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OakNorth Bank reports £10.6m profit in 2017 as it pursues plans to lend a further £1.5bn to UK businesses this year

OakNorth– the bank for entrepreneurs, by entrepreneurs – has today published its 2017 Annual Report, revealing that it made £10.6m profit last year. Launched inSeptember 2015, OakNorth offers loans of £0.5m to £30m to fast-growth UK businesses and established property developers and investors. Since its launch, the bank has grown its loan book to £1bn with clients across multiple sectors and regions, including: LEON, Brasserie Bar Co., Padella, NetPay, ICP Nurseries, Galliard, Frogmore, and The Collective.

OakNorth achieved several notable milestones in 2017 – in addition to profitably tripling its loan book, it also launched several new savings products including easy access and fixed-rate cash ISAs, and savings accounts for businesses. It became the first bank to complete a loan under the British Business Bank’s Help to Grow Programme and received full authorisation from the Bank of England to join its Term Funding Scheme. Meanwhile, the holding company closed a £250m investment round with GIC, Toscafund, Clermont Group and Coltrane Asset Management, and began commercialising its fintech platform, ACORN machine, to lenders around the world.

ACORN machine is a fintech platform that helps automate the way banks provide bespoke lending to SMEs, by leveraging process excellence, machine learning and technology to fuel data-driven decision making across the loan lifecycle. The ACORN machine has now been embedded with banking partners around the world, and is enabling them to replicate OakNorth’s success in the UK in their own markets.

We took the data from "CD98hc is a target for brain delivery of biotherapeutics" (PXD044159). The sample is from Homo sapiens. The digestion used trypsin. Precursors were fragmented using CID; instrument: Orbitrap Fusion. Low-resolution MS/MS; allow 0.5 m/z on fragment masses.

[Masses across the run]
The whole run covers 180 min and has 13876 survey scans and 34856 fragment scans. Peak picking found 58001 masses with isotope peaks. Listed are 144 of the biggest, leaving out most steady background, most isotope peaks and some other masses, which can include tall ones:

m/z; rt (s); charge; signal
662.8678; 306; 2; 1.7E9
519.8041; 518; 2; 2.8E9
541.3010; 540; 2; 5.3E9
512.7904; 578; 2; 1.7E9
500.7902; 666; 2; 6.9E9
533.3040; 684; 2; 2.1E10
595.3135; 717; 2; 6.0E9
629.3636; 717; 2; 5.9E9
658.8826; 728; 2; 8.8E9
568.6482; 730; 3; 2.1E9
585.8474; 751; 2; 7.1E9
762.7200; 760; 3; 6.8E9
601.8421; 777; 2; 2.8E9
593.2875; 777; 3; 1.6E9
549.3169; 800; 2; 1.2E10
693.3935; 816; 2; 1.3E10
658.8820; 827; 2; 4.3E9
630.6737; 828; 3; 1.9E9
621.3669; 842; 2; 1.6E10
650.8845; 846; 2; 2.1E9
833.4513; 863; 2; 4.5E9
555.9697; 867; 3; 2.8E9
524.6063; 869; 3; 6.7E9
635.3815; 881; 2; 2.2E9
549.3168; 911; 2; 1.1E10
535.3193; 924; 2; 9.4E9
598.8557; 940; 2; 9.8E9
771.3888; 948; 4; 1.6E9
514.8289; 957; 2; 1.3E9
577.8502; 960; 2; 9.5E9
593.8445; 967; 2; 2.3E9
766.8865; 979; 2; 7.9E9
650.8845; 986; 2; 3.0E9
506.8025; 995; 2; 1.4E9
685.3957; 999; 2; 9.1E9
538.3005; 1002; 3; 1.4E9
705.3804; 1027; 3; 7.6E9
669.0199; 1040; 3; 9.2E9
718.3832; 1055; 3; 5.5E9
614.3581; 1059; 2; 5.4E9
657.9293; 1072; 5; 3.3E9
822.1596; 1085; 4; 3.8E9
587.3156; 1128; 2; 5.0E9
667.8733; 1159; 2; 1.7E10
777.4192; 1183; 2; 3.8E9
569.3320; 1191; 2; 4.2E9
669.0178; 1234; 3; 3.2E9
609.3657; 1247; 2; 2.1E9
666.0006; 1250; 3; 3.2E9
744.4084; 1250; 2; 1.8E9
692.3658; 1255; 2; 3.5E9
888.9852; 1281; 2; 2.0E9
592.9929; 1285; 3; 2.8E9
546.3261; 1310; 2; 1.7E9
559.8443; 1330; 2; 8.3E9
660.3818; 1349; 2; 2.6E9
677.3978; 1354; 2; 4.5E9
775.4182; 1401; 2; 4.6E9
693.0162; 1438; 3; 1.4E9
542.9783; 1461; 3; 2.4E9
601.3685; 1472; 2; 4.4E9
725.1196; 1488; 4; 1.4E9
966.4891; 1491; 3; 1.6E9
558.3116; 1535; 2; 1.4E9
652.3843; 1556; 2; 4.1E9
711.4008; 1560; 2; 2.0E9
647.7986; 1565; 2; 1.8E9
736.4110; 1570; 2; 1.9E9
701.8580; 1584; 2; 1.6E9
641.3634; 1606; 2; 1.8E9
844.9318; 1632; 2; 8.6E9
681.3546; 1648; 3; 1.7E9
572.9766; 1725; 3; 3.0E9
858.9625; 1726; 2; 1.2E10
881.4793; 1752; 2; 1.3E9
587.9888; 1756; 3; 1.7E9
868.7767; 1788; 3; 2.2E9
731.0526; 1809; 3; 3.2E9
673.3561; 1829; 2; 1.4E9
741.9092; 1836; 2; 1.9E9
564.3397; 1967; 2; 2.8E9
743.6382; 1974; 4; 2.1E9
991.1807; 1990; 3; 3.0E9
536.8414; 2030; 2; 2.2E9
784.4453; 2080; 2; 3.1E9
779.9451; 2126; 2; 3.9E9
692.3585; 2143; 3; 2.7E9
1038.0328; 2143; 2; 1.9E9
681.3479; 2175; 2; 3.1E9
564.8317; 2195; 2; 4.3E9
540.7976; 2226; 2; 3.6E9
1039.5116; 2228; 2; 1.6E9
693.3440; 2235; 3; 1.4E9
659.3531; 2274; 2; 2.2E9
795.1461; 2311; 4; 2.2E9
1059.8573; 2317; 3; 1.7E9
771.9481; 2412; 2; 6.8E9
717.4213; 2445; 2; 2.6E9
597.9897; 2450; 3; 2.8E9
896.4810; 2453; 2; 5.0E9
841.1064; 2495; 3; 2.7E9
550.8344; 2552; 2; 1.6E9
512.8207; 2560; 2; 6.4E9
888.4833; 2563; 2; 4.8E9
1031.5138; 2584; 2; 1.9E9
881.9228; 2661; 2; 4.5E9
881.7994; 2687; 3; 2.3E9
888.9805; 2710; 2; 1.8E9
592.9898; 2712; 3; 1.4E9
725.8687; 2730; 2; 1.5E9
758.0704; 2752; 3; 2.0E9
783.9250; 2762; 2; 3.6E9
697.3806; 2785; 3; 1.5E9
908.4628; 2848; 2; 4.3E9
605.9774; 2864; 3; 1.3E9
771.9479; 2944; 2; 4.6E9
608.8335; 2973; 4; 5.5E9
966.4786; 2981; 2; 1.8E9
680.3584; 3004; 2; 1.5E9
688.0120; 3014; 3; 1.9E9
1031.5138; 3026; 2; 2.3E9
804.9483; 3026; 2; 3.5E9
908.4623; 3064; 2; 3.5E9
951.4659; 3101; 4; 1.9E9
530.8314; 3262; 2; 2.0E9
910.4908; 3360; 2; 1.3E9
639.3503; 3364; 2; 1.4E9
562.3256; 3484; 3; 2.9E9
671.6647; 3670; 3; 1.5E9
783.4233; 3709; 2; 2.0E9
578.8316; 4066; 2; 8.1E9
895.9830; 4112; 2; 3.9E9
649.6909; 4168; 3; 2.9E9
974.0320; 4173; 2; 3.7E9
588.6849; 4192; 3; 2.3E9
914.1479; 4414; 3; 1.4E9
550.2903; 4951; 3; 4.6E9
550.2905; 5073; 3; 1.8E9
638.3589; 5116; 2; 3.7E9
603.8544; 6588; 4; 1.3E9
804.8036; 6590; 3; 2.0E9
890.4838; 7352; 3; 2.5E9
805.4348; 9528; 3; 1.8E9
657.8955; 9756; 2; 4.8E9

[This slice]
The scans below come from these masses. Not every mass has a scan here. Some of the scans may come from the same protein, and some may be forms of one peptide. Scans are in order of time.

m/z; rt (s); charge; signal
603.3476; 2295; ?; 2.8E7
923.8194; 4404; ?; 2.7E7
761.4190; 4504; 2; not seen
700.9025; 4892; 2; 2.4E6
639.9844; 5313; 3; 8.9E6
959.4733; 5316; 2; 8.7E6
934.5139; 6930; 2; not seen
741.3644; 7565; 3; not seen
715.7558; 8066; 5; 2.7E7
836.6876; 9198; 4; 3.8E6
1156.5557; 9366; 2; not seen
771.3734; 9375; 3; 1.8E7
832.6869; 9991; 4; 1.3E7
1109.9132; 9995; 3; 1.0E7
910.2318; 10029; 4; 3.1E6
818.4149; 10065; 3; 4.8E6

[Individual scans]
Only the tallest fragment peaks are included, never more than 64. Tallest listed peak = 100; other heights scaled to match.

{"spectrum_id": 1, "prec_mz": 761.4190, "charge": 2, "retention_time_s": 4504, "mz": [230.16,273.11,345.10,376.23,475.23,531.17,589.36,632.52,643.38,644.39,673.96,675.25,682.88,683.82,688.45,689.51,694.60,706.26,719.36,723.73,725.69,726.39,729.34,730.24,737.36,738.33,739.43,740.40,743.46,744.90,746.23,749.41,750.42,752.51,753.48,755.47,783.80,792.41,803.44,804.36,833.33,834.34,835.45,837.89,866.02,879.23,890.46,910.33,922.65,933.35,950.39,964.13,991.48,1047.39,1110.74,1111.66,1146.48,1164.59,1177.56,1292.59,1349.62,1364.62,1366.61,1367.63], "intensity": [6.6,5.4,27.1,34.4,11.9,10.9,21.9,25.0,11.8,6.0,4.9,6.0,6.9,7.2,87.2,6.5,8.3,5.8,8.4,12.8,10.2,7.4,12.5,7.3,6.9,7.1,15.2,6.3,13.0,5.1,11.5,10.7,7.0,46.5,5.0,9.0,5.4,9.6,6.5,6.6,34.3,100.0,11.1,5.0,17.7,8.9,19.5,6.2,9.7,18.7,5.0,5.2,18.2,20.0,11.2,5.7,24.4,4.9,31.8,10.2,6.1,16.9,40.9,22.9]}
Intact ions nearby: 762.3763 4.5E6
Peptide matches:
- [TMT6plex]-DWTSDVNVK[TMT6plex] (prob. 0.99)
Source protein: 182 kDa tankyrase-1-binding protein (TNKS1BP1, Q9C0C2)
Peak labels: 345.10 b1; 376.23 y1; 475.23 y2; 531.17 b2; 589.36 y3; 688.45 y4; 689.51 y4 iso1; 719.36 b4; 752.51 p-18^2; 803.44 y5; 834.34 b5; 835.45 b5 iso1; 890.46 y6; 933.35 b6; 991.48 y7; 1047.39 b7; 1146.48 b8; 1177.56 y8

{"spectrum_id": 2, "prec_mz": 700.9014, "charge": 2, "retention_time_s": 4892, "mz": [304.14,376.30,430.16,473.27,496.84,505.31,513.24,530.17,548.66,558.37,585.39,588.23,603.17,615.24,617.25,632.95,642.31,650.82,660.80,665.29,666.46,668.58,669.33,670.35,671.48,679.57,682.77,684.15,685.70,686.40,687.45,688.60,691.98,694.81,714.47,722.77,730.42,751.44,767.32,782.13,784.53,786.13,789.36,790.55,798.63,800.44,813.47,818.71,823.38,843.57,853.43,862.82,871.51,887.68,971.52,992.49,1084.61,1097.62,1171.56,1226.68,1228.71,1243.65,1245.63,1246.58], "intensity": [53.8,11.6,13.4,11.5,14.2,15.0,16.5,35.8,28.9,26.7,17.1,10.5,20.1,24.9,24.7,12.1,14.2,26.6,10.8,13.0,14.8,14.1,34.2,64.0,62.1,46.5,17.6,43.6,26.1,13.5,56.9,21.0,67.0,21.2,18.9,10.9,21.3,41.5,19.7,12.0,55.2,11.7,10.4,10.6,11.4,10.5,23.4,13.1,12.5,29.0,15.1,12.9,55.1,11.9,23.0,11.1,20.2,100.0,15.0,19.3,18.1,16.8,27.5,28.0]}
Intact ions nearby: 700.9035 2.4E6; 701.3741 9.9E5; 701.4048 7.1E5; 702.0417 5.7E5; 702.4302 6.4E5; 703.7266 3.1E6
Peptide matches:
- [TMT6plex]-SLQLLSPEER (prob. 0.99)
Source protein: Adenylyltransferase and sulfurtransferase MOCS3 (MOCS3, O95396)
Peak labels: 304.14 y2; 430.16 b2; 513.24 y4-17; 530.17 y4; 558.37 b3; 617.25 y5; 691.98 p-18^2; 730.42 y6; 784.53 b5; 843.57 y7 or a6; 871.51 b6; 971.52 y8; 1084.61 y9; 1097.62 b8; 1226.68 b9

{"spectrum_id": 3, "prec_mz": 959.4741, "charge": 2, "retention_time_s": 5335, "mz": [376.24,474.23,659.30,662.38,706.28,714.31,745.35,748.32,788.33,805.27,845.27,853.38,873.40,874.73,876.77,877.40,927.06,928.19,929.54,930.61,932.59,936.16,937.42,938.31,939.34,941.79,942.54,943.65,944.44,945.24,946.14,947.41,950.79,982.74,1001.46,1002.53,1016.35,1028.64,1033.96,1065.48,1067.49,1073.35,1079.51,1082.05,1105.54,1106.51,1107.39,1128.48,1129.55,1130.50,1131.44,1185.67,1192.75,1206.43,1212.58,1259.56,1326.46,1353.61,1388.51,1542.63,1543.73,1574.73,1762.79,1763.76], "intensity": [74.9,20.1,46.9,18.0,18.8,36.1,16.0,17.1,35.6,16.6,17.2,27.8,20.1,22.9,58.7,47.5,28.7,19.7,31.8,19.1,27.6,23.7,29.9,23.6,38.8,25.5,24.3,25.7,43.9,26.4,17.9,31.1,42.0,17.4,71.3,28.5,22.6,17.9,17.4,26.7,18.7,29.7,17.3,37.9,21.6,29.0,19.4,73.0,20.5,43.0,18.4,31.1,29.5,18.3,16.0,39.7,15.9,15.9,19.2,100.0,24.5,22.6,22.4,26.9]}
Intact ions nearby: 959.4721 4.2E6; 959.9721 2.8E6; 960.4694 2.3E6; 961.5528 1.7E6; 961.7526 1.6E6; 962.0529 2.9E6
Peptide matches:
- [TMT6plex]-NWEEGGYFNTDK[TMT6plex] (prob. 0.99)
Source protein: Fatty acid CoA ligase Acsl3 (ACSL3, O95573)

Rishi Khosla, CEO and co-founder of OakNorth, commented: “It has been another exceptional year for OakNorth; we have solidified our position in the SME lending market, providing over £1 billion of gross lending in the UK, helping hundreds of businesses achieve their growth ambitions. Despite the exceptional growth of our loan book, we have ensured that the quality of credit has not been jeopardised, as evidenced by the fact that we’ve not had a single default to date.

“The next 12 months will present some unique challenges for UK businesses as the Brexit deadline approaches and the nation prepares to finally leave the EU. While some lenders will use this as an excuse to slow down decision-making even further and put SME lending on the back burner, we plan to continue building on our loan book, achieving higher levels of net lending by 2020 than some of the UK’s largest banks[1].”

[1]Lloydsplans to increase net lending to SMEs by £6bn by 2020. This is on par with what we hope to achieve by then.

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